PAPSS to save Africa over $5billion in payment transaction cost annually

Prof. Benedict Oramah, President & Chairman of Afreximbank

The introduction of the Pan-African Payment and Settlement System (PAPSS) which is a platform that will domesticate intra-regional payments within Africa will save the continent more than $5 billion in payment transaction costs per annum.

This will also formalise a significant proportion of the estimated $50 billion of informal intra-African trade, and above all, contribute in boosting intra-African trade, the President and Chairman of Afreximbank, Professor Benedict Oramah has indicated.

The Pan African Payment and Settlement System will enable intra-African trade to be paid for in African currencies. With that system, intra-African trade will be localized in terms of currency, reduce transaction costs in intra-regional payments and hopefully formalise a significant proportion of the 40-50 billion U.S. dollars in informal intra-African trade. It is also believed that the system will in 3 – 4 years add more than 40 billion U.S. dollars to annual intra-African trade flows.

By making it possible for Africans to pay for intra-regional trade in their local currencies, “the digital platform will deal with a fatal blow to the underdevelopment of Africa caused by defragmentation of its economies with the primary objective to reduce significantly the foreign currency content of intra-African trade payments.

According to Prof Oramah, no people have achieved meaningful development when their economic progress depends on others. “Making cross-border payments easier, cheaper and safer is an obvious critical step in creating an Africa we want,” he stressed.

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He has therefore argued that, in the renewed focus on industrial and value-chain development across the continent in trying to boost trade and investment, it is imperative that African countries address the economic costs of effecting so many payments in scarce foreign exchange.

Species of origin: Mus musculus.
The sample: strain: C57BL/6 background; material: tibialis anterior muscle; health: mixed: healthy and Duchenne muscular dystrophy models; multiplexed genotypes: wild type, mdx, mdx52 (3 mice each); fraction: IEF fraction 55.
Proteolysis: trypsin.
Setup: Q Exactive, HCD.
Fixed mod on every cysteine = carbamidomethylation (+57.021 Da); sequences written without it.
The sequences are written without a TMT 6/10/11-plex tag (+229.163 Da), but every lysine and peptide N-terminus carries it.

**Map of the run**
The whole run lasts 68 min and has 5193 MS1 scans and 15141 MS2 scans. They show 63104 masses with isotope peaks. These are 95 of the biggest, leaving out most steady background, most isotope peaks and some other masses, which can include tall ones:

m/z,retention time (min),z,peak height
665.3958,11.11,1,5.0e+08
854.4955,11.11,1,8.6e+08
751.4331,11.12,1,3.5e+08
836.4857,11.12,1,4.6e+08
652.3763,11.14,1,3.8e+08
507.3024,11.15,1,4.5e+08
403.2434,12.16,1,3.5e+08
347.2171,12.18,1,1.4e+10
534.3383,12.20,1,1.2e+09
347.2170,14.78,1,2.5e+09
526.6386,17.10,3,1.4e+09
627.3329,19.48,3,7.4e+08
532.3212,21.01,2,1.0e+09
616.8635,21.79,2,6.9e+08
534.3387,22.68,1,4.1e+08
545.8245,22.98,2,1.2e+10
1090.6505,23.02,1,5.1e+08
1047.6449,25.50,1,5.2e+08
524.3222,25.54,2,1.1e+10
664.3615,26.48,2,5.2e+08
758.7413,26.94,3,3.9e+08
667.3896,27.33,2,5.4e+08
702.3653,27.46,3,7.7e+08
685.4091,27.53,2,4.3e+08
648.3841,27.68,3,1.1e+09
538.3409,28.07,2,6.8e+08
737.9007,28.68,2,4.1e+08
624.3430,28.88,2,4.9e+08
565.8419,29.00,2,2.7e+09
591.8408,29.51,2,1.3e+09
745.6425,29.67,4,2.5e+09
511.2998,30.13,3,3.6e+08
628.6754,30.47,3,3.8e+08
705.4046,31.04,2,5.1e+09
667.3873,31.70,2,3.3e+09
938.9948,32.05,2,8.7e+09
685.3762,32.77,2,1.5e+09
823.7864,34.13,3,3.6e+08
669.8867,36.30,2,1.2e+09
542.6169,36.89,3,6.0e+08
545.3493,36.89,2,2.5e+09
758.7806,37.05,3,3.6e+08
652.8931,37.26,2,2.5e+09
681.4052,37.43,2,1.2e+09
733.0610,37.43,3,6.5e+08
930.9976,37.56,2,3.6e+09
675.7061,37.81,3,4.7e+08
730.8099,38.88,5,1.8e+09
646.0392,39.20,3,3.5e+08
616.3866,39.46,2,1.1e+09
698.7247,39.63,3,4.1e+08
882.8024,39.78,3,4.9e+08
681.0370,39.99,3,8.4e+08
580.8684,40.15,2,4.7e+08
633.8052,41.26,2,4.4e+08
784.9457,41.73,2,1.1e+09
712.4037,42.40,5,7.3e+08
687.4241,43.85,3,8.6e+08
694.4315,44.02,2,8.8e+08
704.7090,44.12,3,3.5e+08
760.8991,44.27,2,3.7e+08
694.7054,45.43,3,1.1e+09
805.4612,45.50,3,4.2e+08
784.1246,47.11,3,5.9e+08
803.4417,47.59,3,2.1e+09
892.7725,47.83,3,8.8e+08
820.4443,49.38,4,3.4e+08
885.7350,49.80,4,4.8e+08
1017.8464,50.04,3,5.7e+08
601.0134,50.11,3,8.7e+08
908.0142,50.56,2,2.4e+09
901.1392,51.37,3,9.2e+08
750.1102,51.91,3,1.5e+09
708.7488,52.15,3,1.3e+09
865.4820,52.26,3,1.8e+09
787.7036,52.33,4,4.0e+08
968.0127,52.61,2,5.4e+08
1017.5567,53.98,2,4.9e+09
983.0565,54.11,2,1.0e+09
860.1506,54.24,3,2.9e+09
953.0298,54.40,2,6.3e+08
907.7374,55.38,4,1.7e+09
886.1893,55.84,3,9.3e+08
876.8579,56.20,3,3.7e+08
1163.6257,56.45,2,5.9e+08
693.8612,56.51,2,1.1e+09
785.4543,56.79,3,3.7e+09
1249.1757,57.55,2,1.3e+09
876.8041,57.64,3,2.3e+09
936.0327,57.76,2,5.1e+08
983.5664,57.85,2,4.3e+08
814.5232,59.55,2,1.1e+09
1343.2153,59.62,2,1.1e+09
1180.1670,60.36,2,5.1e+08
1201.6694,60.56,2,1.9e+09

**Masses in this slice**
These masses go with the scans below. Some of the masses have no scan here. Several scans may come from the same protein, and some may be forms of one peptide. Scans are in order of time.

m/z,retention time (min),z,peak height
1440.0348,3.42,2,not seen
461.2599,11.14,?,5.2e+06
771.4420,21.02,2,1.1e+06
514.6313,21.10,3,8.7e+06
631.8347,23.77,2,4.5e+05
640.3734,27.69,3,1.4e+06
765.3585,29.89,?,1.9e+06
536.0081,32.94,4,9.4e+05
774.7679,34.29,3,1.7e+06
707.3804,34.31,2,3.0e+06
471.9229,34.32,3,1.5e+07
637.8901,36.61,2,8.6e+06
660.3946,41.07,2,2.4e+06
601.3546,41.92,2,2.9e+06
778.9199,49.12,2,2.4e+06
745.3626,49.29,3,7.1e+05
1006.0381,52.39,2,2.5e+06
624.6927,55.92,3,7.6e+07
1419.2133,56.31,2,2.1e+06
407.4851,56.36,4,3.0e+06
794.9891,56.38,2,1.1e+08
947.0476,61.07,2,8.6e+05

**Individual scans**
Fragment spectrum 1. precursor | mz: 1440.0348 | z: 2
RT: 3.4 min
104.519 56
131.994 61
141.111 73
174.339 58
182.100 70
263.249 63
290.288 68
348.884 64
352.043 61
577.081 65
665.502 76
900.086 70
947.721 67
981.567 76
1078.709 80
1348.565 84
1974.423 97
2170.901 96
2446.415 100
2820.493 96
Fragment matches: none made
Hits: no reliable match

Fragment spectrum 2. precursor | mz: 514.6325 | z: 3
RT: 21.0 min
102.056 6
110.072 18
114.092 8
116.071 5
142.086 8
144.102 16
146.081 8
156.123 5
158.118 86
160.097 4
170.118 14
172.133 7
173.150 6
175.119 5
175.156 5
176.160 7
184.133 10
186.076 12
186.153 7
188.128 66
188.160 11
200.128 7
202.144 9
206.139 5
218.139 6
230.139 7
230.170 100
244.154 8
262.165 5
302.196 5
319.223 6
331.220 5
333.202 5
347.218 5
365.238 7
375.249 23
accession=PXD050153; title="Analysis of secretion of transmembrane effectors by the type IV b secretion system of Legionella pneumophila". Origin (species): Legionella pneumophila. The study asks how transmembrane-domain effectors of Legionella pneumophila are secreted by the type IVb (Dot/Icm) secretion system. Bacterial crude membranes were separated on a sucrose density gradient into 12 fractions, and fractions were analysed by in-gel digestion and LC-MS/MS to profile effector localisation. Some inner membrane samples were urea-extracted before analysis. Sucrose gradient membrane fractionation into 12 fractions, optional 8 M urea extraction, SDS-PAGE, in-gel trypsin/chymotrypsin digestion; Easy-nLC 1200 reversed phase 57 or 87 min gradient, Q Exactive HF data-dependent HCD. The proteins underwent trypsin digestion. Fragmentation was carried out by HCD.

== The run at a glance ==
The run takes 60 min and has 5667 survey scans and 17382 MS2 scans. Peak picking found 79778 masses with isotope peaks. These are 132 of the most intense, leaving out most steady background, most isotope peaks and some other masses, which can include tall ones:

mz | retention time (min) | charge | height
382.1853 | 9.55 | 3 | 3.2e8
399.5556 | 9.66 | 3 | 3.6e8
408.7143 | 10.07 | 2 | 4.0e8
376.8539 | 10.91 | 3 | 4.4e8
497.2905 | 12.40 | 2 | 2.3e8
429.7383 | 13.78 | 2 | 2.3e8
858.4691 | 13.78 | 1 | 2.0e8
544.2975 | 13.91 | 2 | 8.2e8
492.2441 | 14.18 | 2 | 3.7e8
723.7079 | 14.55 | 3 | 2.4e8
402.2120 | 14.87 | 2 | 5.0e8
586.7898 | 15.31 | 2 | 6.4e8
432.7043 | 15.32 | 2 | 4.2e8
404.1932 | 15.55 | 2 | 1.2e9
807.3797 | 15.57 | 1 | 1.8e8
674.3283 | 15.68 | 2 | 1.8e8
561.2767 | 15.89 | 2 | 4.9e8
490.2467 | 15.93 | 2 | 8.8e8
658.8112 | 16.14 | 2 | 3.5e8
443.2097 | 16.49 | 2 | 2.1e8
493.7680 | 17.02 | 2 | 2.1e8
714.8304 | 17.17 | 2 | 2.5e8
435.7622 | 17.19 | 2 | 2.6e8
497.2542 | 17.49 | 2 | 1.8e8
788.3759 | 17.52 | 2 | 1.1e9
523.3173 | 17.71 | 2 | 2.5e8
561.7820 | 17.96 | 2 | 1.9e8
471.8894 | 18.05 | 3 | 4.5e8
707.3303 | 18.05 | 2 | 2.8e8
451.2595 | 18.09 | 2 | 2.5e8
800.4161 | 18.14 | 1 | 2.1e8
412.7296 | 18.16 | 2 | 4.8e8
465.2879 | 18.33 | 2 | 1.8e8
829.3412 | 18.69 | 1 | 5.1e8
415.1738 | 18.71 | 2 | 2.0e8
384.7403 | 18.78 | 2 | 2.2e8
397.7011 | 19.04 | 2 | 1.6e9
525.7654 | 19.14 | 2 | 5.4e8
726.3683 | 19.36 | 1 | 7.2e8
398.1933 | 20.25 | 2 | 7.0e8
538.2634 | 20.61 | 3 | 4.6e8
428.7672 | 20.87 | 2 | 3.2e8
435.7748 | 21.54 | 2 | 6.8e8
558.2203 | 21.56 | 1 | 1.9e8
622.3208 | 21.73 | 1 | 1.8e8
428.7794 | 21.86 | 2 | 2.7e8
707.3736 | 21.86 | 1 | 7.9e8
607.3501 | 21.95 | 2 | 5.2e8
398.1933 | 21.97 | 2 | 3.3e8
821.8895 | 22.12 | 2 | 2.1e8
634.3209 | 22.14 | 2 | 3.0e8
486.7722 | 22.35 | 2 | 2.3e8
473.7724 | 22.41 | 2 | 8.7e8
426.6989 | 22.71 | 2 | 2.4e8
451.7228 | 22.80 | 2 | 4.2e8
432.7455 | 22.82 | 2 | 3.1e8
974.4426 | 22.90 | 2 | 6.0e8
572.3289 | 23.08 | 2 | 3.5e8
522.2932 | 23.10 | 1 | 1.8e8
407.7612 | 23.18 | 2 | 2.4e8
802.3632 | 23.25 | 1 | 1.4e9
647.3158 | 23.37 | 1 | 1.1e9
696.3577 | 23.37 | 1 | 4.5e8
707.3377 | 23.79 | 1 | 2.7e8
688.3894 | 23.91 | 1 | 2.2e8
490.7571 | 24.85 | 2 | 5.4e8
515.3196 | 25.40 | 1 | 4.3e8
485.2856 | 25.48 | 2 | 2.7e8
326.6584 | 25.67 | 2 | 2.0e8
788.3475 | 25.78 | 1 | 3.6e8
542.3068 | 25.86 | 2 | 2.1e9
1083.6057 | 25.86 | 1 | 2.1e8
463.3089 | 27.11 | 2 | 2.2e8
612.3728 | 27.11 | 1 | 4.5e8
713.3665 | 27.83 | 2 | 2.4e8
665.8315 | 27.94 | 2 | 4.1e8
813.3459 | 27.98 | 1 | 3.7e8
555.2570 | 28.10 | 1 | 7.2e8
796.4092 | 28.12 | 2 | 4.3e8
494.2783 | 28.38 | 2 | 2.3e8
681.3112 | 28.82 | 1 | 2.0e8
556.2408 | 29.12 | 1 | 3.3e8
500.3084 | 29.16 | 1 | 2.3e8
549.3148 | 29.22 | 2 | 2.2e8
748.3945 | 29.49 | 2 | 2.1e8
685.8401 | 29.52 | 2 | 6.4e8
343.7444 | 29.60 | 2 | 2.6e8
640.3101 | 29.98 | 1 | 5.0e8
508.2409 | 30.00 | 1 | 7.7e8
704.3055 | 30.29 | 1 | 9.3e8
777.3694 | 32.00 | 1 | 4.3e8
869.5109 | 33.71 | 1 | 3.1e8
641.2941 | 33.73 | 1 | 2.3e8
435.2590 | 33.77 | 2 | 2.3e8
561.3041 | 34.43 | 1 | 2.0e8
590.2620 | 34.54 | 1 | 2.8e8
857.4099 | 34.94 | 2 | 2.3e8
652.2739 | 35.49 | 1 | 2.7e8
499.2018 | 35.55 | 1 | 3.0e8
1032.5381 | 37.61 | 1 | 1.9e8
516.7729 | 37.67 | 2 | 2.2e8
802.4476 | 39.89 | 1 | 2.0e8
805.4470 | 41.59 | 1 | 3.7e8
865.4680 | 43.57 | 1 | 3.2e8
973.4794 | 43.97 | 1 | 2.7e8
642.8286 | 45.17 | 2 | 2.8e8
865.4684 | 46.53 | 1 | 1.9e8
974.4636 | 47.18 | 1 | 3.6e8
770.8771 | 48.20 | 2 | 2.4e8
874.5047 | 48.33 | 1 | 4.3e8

The Afreximbank through its various technology-driven initiatives is keen to work to reduce key constraints to intra-African trade and investments.

The Bank is emphasizing lack of regional payment infrastructure that raises transactions costs in Intra-African trade, improving access to trade information, creating the infrastructure that will enable seamless conduct of customer due diligence on African counterparties as well as improving the efficiency of transporting goods across Africa’s numerous land borders.

“We now expect that an Ivorian can pay for his holidays in Seychelles in CFA Franc; that EgyptAir can sell its tickets to a Ghanaian in Ghanaian Cedi in confidence that it will receive Egyptian pounds. We expect this platform to be transformative of the way Africa trades with itself”, Professor Oramah stresses.

The same way Professor Oramah is hopeful that a small trader in Uganda can buy South African wine, paid for in Ugandan Shilling, while sitting in his small shop in Kampala while the South African exporter receives payment in Rand in the comfort of his or her shop in Cape Town.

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Afreximbank has also completed the development of an Africa Customer Due Diligence Repository Platform (MANSA) which will make it possible for KYC (Know your customer) and AML (Anti Money Laundry) checks to be quickly done on counterparties thereby reducing risk perceptions that hinder trade and financial flows into Africa.

The population of the platform is underway and with the help of Central Bank of Egypt, extensive training of African Central Banks and commercial banks is ongoing. It is expected that by the end of 2020, the platform will hold over 500,000 data sets making it the largest repository of Customer Due Diligence Information on African entities globally.

Afreximbank has therefore set itself the goal of granting trade finance and trade services lines amounting to 8 billion U.S. dollars to 500 African banks spread across the continent, by the end of 2021. About 320 banks have so far been on-boarded into the Programme and work is continuing.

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